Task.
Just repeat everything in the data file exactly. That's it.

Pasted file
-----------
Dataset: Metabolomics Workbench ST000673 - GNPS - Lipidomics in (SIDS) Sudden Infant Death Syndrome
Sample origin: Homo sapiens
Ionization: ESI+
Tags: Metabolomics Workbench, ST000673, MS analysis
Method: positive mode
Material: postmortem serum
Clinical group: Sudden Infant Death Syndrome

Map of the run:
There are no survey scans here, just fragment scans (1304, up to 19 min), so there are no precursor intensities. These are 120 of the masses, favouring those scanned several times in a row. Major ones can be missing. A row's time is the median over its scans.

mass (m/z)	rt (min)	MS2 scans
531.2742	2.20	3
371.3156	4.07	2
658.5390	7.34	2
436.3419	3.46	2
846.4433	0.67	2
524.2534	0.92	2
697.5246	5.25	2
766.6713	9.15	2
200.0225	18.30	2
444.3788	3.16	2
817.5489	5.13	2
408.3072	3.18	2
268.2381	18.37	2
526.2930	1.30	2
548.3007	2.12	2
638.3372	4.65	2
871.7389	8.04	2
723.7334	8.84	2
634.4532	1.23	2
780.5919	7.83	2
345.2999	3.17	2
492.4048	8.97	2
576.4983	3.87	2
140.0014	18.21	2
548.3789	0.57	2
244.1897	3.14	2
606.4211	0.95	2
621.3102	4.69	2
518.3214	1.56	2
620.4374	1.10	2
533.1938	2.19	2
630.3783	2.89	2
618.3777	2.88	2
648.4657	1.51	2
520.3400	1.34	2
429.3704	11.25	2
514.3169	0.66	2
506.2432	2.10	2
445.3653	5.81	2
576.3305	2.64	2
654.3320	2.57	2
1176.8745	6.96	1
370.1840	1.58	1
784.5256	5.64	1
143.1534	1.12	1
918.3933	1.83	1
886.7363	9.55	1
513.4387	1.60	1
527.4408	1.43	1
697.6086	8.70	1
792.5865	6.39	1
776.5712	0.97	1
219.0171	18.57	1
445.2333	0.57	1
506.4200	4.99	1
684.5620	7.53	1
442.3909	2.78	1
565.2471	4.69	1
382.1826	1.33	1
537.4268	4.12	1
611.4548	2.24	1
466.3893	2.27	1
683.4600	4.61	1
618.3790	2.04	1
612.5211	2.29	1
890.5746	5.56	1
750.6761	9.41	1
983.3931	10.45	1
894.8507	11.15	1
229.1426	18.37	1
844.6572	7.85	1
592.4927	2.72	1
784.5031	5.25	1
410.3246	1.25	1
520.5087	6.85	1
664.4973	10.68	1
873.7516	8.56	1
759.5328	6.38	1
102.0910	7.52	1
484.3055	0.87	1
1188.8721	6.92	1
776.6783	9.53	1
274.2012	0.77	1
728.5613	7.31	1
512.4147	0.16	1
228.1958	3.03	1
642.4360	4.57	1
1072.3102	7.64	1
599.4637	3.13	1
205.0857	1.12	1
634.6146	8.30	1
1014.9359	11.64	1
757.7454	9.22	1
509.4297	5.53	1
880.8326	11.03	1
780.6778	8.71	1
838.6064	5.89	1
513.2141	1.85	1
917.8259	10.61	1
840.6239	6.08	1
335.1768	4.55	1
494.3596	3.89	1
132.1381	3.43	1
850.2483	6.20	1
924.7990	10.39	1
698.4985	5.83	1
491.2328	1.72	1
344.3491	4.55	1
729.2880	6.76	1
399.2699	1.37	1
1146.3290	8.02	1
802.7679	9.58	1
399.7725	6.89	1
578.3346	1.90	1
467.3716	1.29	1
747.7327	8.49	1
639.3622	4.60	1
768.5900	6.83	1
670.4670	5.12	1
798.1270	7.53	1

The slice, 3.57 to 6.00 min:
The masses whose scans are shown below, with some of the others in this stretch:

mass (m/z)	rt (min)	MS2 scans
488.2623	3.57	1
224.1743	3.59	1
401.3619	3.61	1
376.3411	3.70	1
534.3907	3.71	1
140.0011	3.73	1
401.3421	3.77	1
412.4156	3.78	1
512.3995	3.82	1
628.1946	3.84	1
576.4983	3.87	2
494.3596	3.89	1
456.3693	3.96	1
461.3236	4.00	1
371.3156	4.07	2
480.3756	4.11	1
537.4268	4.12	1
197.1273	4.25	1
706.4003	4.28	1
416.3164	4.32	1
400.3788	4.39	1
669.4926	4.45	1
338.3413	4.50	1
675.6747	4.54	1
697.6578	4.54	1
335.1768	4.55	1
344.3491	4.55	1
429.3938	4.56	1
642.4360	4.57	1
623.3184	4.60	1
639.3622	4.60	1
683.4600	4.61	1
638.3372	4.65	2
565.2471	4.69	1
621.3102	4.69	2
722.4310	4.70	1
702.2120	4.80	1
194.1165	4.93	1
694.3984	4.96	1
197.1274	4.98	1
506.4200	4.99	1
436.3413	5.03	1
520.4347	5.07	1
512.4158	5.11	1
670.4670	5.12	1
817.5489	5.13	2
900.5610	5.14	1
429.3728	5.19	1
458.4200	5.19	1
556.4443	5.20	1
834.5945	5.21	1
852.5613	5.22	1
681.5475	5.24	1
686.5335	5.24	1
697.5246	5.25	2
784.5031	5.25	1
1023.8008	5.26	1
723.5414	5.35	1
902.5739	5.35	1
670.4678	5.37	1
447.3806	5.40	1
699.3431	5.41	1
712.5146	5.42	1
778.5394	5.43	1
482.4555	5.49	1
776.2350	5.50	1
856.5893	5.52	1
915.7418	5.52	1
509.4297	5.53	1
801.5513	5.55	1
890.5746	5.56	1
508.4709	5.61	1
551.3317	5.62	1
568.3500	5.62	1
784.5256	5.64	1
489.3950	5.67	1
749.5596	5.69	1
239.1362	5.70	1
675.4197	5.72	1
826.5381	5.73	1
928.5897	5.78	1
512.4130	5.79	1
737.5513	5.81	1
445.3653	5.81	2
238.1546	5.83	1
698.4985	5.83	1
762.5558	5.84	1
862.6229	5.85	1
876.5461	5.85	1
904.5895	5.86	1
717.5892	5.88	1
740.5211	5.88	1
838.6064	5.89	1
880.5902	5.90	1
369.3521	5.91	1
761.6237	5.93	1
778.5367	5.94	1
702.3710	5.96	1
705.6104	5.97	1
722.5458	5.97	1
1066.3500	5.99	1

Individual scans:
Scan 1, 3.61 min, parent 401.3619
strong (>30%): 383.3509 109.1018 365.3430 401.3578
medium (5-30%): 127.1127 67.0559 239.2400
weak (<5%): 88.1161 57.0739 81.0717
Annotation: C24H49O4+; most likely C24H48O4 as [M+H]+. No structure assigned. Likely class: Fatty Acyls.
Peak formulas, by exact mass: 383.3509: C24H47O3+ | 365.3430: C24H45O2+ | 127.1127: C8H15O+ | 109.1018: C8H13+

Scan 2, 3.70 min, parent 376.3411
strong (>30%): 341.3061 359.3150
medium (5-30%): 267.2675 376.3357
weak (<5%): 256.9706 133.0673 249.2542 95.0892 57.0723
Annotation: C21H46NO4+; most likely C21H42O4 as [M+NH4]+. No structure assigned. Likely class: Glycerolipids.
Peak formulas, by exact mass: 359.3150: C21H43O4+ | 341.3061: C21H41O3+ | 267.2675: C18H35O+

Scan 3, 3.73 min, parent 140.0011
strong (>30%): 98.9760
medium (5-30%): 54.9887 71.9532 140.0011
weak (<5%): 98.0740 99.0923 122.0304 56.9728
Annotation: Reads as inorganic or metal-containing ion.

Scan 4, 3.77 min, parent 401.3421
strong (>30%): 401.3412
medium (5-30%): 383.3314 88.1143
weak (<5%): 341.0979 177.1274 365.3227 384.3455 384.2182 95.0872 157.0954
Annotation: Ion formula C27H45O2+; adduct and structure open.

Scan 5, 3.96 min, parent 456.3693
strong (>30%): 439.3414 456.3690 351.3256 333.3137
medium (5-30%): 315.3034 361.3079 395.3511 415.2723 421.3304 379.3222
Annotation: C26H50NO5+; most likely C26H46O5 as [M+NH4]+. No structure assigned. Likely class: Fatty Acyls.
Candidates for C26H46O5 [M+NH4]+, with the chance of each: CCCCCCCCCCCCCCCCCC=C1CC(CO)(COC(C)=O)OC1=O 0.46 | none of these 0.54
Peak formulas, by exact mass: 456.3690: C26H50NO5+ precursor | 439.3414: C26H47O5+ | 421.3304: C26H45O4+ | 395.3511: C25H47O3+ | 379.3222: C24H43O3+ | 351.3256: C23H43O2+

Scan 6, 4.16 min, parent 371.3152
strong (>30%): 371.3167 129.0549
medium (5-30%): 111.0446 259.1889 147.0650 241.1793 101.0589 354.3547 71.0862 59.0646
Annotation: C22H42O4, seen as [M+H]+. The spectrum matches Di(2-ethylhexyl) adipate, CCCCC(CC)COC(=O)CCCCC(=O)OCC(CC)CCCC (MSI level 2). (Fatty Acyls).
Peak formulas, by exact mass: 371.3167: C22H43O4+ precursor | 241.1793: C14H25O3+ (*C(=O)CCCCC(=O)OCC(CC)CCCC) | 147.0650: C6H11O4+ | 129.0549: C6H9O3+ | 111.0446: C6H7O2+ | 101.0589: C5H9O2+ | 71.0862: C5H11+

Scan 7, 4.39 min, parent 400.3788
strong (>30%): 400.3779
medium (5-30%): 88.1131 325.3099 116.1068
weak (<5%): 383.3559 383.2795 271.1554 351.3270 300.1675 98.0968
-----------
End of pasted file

Dataset: Metabolomics Workbench ST000673 - GNPS - Lipidomics in (SIDS) Sudden Infant Death Syndrome
Sample origin: Homo sapiens
Ionization: ESI+
Tags: Metabolomics Workbench, ST000673, MS analysis
Method: positive mode
Material: postmortem serum
Clinical group: Sudden Infant Death Syndrome

Map of the run:
There are no survey scans here, just fragment scans (1304, up to 19 min), so there are no precursor intensities. These are 120 of the masses, favouring those scanned several times in a row. Major ones can be missing. A row's time is the median over its scans.

mass (m/z)	rt (min)	MS2 scans
531.2742	2.20	3
371.3156	4.07	2
658.5390	7.34	2
436.3419	3.46	2
846.4433	0.67	2
524.2534	0.92	2
697.5246	5.25	2
766.6713	9.15	2
200.0225	18.30	2
444.3788	3.16	2
817.5489	5.13	2
408.3072	3.18	2
268.2381	18.37	2
526.2930	1.30	2
548.3007	2.12	2
638.3372	4.65	2
871.7389	8.04	2
723.7334	8.84	2
634.4532	1.23	2
780.5919	7.83	2
345.2999	3.17	2
492.4048	8.97	2
576.4983	3.87	2
140.0014	18.21	2
548.3789	0.57	2
244.1897	3.14	2
606.4211	0.95	2
621.3102	4.69	2
518.3214	1.56	2
620.4374	1.10	2
533.1938	2.19	2
630.3783	2.89	2
618.3777	2.88	2
648.4657	1.51	2
520.3400	1.34	2
429.3704	11.25	2
514.3169	0.66	2
506.2432	2.10	2
445.3653	5.81	2
576.3305	2.64	2
654.3320	2.57	2
1176.8745	6.96	1
370.1840	1.58	1
784.5256	5.64	1
143.1534	1.12	1
918.3933	1.83	1
886.7363	9.55	1
513.4387	1.60	1
527.4408	1.43	1
697.6086	8.70	1
792.5865	6.39	1
776.5712	0.97	1
219.0171	18.57	1
445.2333	0.57	1
506.4200	4.99	1
684.5620	7.53	1
442.3909	2.78	1
565.2471	4.69	1
382.1826	1.33	1
537.4268	4.12	1
611.4548	2.24	1
466.3893	2.27	1
683.4600	4.61	1
618.3790	2.04	1
612.5211	2.29	1
890.5746	5.56	1
750.6761	9.41	1
983.3931	10.45	1
894.8507	11.15	1
229.1426	18.37	1
844.6572	7.85	1
592.4927	2.72	1
784.5031	5.25	1
410.3246	1.25	1
520.5087	6.85	1
664.4973	10.68	1
873.7516	8.56	1
759.5328	6.38	1
102.0910	7.52	1
484.3055	0.87	1
1188.8721	6.92	1
776.6783	9.53	1
274.2012	0.77	1
728.5613	7.31	1
512.4147	0.16	1
228.1958	3.03	1
642.4360	4.57	1
1072.3102	7.64	1
599.4637	3.13	1
205.0857	1.12	1
634.6146	8.30	1
1014.9359	11.64	1
757.7454	9.22	1
509.4297	5.53	1
880.8326	11.03	1
780.6778	8.71	1
838.6064	5.89	1
513.2141	1.85	1
917.8259	10.61	1
840.6239	6.08	1
335.1768	4.55	1
494.3596	3.89	1
132.1381	3.43	1
850.2483	6.20	1
924.7990	10.39	1
698.4985	5.83	1
491.2328	1.72	1
344.3491	4.55	1
729.2880	6.76	1
399.2699	1.37	1
1146.3290	8.02	1
802.7679	9.58	1
399.7725	6.89	1
578.3346	1.90	1
467.3716	1.29	1
747.7327	8.49	1
639.3622	4.60	1
768.5900	6.83	1
670.4670	5.12	1
798.1270	7.53	1

The slice, 3.57 to 6.00 min:
The masses whose scans are shown below, with some of the others in this stretch:

mass (m/z)	rt (min)	MS2 scans
488.2623	3.57	1
224.1743	3.59	1
401.3619	3.61	1
376.3411	3.70	1
534.3907	3.71	1
140.0011	3.73	1
401.3421	3.77	1
412.4156	3.78	1
512.3995	3.82	1
628.1946	3.84	1
576.4983	3.87	2
494.3596	3.89	1
456.3693	3.96	1
461.3236	4.00	1
371.3156	4.07	2
480.3756	4.11	1
537.4268	4.12	1
197.1273	4.25	1
706.4003	4.28	1
416.3164	4.32	1
400.3788	4.39	1
669.4926	4.45	1
338.3413	4.50	1
675.6747	4.54	1
697.6578	4.54	1
335.1768	4.55	1
344.3491	4.55	1
429.3938	4.56	1
642.4360	4.57	1
623.3184	4.60	1
639.3622	4.60	1
683.4600	4.61	1
638.3372	4.65	2
565.2471	4.69	1
621.3102	4.69	2
722.4310	4.70	1
702.2120	4.80	1
194.1165	4.93	1
694.3984	4.96	1
197.1274	4.98	1
506.4200	4.99	1
436.3413	5.03	1
520.4347	5.07	1
512.4158	5.11	1
670.4670	5.12	1
817.5489	5.13	2
900.5610	5.14	1
429.3728	5.19	1
458.4200	5.19	1
556.4443	5.20	1
834.5945	5.21	1
852.5613	5.22	1
681.5475	5.24	1
686.5335	5.24	1
697.5246	5.25	2
784.5031	5.25	1
1023.8008	5.26	1
723.5414	5.35	1
902.5739	5.35	1
670.4678	5.37	1
447.3806	5.40	1
699.3431	5.41	1
712.5146	5.42	1
778.5394	5.43	1
482.4555	5.49	1
776.2350	5.50	1
856.5893	5.52	1
915.7418	5.52	1
509.4297	5.53	1
801.5513	5.55	1
890.5746	5.56	1
508.4709	5.61	1
551.3317	5.62	1
568.3500	5.62	1
784.5256	5.64	1
489.3950	5.67	1
749.5596	5.69	1
239.1362	5.70	1
675.4197	5.72	1
826.5381	5.73	1
928.5897	5.78	1
512.4130	5.79	1
737.5513	5.81	1
445.3653	5.81	2
238.1546	5.83	1
698.4985	5.83	1
762.5558	5.84	1
862.6229	5.85	1
876.5461	5.85	1
904.5895	5.86	1
717.5892	5.88	1
740.5211	5.88	1
838.6064	5.89	1
880.5902	5.90	1
369.3521	5.91	1
761.6237	5.93	1
778.5367	5.94	1
702.3710	5.96	1
705.6104	5.97	1
722.5458	5.97	1
1066.3500	5.99	1

Individual scans:
Scan 1, 3.61 min, parent 401.3619
strong (>30%): 383.3509 109.1018 365.3430 401.3578
medium (5-30%): 127.1127 67.0559 239.2400
weak (<5%): 88.1161 57.0739 81.0717
Annotation: C24H49O4+; most likely C24H48O4 as [M+H]+. No structure assigned. Likely class: Fatty Acyls.
Peak formulas, by exact mass: 383.3509: C24H47O3+ | 365.3430: C24H45O2+ | 127.1127: C8H15O+ | 109.1018: C8H13+

Scan 2, 3.70 min, parent 376.3411
strong (>30%): 341.3061 359.3150
medium (5-30%): 267.2675 376.3357
weak (<5%): 256.9706 133.0673 249.2542 95.0892 57.0723
Annotation: C21H46NO4+; most likely C21H42O4 as [M+NH4]+. No structure assigned. Likely class: Glycerolipids.
Peak formulas, by exact mass: 359.3150: C21H43O4+ | 341.3061: C21H41O3+ | 267.2675: C18H35O+

Scan 3, 3.73 min, parent 140.0011
strong (>30%): 98.9760
medium (5-30%): 54.9887 71.9532 140.0011
weak (<5%): 98.0740 99.0923 122.0304 56.9728
Annotation: Reads as inorganic or metal-containing ion.

Scan 4, 3.77 min, parent 401.3421
strong (>30%): 401.3412
medium (5-30%): 383.3314 88.1143
weak (<5%): 341.0979 177.1274 365.3227 384.3455 384.2182 95.0872 157.0954
Annotation: Ion formula C27H45O2+; adduct and structure open.

Scan 5, 3.96 min, parent 456.3693
strong (>30%): 439.3414 456.3690 351.3256 333.3137
medium (5-30%): 315.3034 361.3079 395.3511 415.2723 421.3304 379.3222
Annotation: C26H50NO5+; most likely C26H46O5 as [M+NH4]+. No structure assigned. Likely class: Fatty Acyls.
Candidates for C26H46O5 [M+NH4]+, with the chance of each: CCCCCCCCCCCCCCCCCC=C1CC(CO)(COC(C)=O)OC1=O 0.46 | none of these 0.54
Peak formulas, by exact mass: 456.3690: C26H50NO5+ precursor | 439.3414: C26H47O5+ | 421.3304: C26H45O4+ | 395.3511: C25H47O3+ | 379.3222: C24H43O3+ | 351.3256: C23H43O2+

Scan 6, 4.16 min, parent 371.3152
strong (>30%): 371.3167 129.0549
medium (5-30%): 111.0446 259.1889 147.0650 241.1793 101.0589 354.3547 71.0862 59.0646
Annotation: C22H42O4, seen as [M+H]+. The spectrum matches Di(2-ethylhexyl) adipate, CCCCC(CC)COC(=O)CCCCC(=O)OCC(CC)CCCC (MSI level 2). (Fatty Acyls).
Peak formulas, by exact mass: 371.3167: C22H43O4+ precursor | 241.1793: C14H25O3+ (*C(=O)CCCCC(=O)OCC(CC)CCCC) | 147.0650: C6H11O4+ | 129.0549: C6H9O3+ | 111.0446: C6H7O2+ | 101.0589: C5H9O2+ | 71.0862: C5H11+

Scan 7, 4.39 min, parent 400.3788
strong (>30%): 400.3779
medium (5-30%): 88.1131 325.3099 116.1068
weak (<5%): 383.3559 383.2795 271.1554 351.3270 300.1675 98.0968